Trap Music: The new dubstep?
In a classic case of social media outrage, Chicago duo Flosstradamus placed this status on their Facebook page in June: “People already calling this trap shit a ‘fad’, calling it the next dubstep or whatevs. Fuck all that nerd shit, let’s just have fun, damn!” It was a statement that captures the mood around trap music’s rapid rise in America and its building momentum down under. But what does trap music mean for dance music, and does it really have the potential to become the next dubstep?
Traditionally, trap music is the term used to describe hip-hop from the Southern region of America. The name derives from such rappers’ tendency to sell drugs from spots known as “trap houses.” Syrup-sippin’, cadillac-cruisin’ artists like UGK are often cited as the forefathers of the style, and Atlanta veteran T.I. even named his 2003 album Trap Muzik.
Notably, trap has become largely identified with a more intense brand of hip-hop, where these Southern trademarks have been amplified both lyrically and production-wise. Rappers such as Young Jeezy, Gucci Mane and Waka Flocka Flame have taken drug and thug bravado to almost cartoonish levels, spitting over a backdrop of snares, hi-hats and brooding synths. The producer behind many of these riot-inducing beats is Lex Luger, who is often credited with popularising the modern trap sound. But the formula may be growing tired, as Luger himself told the NY Times in 2011 that “everybody’s trapped in the trap sound.. I’m trying to get out.”
One only needs to look at 16-year-old rapper Chief Keef to see how big the phenomenon has become. His brash trap banger I Don’t Like went viral earlier in 2012, and was picked up by Kanye West for an official remix. After being scouted by every label from Cash Money to Grand Hustle, the teenager recently inked a deal with Interscope. The track’s producer, Young Chop, signed with Warner Bros.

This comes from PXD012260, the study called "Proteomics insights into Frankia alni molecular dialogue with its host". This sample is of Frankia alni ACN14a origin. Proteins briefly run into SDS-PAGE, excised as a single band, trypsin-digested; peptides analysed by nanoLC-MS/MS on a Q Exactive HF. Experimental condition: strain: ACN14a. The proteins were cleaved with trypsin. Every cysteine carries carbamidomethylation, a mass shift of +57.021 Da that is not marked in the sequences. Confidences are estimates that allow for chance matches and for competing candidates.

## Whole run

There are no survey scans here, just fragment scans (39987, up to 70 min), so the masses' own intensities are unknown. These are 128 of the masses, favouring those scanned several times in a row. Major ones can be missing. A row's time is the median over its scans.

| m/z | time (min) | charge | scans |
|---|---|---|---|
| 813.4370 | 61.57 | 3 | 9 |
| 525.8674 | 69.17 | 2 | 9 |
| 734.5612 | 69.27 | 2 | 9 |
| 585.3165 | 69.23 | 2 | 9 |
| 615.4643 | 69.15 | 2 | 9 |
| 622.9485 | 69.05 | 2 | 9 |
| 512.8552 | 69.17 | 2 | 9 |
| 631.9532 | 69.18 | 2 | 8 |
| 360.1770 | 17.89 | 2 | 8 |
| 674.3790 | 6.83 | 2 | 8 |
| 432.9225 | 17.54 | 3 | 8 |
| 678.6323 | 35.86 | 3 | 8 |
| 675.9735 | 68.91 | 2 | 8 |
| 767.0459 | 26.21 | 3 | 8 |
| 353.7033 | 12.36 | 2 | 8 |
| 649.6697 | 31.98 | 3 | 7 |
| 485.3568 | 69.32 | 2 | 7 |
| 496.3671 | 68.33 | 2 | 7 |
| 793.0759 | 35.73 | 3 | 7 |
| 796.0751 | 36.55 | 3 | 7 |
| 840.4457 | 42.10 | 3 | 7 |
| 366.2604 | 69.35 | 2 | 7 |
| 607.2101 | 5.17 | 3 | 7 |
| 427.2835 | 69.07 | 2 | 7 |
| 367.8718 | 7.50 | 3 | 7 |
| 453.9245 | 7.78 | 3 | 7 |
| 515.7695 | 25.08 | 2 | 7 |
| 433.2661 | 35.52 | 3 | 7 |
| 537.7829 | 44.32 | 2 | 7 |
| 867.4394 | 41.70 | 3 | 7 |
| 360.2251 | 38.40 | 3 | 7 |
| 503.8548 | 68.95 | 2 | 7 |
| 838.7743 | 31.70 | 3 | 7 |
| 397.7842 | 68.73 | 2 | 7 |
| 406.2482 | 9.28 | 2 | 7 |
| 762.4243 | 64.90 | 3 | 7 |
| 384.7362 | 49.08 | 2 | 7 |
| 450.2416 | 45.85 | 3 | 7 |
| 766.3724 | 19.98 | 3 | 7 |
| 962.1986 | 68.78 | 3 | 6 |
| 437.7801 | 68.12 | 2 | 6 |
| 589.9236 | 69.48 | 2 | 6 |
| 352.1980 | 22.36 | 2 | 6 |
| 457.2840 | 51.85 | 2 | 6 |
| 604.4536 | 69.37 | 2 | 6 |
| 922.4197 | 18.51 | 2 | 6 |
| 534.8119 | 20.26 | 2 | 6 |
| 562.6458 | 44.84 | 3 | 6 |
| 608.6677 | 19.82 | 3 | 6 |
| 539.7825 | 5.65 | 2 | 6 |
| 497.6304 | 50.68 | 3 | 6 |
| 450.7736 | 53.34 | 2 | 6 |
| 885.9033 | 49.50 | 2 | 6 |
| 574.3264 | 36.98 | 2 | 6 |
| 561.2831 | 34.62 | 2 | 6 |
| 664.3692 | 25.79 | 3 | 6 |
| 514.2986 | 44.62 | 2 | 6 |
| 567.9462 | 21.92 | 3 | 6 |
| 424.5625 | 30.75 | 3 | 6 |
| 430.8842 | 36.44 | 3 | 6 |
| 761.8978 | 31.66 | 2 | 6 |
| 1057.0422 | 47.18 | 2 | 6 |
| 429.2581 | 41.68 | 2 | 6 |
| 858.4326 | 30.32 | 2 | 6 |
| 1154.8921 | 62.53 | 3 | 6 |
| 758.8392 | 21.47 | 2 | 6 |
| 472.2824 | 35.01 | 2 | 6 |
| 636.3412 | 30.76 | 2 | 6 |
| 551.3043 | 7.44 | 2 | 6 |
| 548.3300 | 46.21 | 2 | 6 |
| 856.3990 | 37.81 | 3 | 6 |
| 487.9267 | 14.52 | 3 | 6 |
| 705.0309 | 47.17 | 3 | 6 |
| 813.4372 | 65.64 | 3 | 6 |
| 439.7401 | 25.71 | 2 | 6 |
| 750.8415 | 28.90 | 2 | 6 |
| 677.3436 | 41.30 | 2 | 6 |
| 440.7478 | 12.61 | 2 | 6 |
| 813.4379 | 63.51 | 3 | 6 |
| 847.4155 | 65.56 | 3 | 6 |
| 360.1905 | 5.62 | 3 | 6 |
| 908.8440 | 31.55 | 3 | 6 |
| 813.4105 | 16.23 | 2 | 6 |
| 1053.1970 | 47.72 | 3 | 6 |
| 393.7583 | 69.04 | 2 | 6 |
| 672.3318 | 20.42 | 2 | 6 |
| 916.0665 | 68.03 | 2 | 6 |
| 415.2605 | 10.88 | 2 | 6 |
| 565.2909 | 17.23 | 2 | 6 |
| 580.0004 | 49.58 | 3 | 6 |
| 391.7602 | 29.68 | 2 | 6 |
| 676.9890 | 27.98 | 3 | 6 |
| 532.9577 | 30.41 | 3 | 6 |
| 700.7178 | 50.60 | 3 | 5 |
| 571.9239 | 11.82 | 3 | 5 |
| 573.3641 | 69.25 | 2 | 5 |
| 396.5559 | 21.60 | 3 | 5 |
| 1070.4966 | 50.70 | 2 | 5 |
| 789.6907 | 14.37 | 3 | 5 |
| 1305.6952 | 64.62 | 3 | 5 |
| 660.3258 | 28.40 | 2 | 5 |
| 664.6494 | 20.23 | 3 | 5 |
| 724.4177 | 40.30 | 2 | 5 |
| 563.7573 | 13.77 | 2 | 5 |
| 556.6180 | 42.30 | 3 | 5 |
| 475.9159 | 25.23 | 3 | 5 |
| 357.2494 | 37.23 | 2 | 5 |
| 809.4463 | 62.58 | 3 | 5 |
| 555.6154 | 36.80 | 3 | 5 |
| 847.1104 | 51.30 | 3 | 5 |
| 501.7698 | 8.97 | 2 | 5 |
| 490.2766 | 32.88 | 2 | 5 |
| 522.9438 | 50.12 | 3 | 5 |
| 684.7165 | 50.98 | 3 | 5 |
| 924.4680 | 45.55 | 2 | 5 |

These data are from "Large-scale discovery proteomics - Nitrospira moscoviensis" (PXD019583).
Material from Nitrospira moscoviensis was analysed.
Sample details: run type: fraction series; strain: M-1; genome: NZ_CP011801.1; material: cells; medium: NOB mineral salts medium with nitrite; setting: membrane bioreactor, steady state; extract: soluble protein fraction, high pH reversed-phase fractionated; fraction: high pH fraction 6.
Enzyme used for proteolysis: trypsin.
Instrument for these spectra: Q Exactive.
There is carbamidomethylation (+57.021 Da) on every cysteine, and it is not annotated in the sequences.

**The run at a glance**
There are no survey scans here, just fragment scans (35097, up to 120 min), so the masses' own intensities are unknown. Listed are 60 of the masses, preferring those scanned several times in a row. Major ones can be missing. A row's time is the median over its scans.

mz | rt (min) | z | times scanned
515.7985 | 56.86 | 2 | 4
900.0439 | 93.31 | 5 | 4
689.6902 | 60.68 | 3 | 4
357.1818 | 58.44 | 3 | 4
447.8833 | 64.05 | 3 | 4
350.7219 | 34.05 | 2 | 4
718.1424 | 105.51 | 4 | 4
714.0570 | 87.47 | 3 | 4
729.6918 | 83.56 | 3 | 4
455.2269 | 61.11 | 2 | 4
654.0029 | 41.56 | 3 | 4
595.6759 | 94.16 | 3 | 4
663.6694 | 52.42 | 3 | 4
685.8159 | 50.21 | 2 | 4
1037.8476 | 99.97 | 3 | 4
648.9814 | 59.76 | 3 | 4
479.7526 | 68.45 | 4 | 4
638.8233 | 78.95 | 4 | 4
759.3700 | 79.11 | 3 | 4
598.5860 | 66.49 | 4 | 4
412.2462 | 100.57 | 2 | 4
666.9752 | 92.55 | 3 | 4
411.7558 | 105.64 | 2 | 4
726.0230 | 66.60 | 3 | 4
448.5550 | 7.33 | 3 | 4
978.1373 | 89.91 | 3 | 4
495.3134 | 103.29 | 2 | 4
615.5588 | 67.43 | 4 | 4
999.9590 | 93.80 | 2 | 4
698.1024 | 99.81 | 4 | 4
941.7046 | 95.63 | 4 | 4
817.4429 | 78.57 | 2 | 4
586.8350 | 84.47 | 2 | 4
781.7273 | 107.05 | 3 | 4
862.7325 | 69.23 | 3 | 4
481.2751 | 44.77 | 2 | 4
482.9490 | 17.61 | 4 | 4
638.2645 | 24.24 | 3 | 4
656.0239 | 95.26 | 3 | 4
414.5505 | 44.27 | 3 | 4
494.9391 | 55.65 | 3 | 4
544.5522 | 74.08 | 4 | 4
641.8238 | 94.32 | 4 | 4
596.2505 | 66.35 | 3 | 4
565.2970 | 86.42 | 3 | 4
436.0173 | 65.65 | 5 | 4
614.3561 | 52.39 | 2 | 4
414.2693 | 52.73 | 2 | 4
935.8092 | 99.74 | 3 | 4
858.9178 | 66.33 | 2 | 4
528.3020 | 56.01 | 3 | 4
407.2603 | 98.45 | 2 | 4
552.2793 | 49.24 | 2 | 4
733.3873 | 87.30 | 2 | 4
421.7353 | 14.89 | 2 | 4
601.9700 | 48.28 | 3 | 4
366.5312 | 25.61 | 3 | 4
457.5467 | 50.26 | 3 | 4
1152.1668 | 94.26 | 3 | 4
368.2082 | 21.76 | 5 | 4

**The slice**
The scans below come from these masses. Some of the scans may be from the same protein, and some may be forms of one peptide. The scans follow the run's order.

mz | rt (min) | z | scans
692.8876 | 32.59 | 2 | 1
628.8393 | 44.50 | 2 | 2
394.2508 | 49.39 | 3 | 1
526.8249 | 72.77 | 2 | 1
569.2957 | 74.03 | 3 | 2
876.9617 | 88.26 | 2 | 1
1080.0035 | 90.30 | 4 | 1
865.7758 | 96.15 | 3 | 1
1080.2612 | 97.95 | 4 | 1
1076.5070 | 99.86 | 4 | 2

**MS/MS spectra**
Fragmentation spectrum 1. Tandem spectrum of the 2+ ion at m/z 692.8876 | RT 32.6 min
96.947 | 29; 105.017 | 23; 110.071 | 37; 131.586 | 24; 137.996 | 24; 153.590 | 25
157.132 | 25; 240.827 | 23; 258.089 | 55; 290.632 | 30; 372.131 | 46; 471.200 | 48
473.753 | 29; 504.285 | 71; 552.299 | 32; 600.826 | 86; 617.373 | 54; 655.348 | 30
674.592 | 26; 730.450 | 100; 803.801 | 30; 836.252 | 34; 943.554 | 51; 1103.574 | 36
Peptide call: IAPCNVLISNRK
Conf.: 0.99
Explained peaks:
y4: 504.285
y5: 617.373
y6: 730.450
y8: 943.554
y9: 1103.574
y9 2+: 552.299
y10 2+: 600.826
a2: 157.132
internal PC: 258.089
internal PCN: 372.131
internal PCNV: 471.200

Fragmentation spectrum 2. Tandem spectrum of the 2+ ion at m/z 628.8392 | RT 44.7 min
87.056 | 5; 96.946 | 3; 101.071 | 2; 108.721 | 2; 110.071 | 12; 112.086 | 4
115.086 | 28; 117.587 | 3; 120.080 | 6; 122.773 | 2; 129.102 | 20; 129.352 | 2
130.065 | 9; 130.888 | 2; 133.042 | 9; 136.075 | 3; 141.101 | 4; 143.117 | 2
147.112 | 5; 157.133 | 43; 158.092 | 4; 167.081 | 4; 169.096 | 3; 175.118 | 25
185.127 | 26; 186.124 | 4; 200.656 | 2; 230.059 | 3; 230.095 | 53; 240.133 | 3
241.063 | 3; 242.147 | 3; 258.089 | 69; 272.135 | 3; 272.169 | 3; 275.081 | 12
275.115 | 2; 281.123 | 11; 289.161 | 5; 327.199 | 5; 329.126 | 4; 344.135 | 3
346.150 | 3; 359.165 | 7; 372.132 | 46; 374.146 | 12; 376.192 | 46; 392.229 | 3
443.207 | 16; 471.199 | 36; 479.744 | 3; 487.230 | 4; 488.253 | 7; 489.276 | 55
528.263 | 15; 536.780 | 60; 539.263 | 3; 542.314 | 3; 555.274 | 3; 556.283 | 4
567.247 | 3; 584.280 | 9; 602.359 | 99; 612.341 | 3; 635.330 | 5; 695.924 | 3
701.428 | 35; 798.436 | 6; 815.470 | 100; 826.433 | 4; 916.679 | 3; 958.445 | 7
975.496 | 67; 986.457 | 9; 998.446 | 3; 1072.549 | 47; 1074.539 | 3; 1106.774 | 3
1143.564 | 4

So while trap music is a label identifiable with hip-hop, it has also been used increasingly to describe EDM producers taking influence from the Southern rap sound. RL Grime, Baauer and the Hudson Mohawke/Lunice project TNGHT are just some artists being slapped with the term. Locally, Spenda C of The Mane Thing has been waving the trap flag with pride in his production.
Some have criticised the growing EDM adoption, and comparisons with the explosion of dubstep are already starting to roll in. The intense hatred directed at Skrillex suggests that older dubstep fans mourn the loss of intricate production in favour of noisy brostep tracks. Similarly, many feel that these dance artists have only drawn from the trap hits of recent years, while ignoring the innovators of the sound. In an interview with Motherboard, producer Lotic described the current situation as “de-contextualised. A lot of the sounds and ideas in trap can be traced back pretty far, but people are only going back a few years for ‘inspiration’. It’s just really clear that there’s a lot of bandwagoning rather than real appreciation.”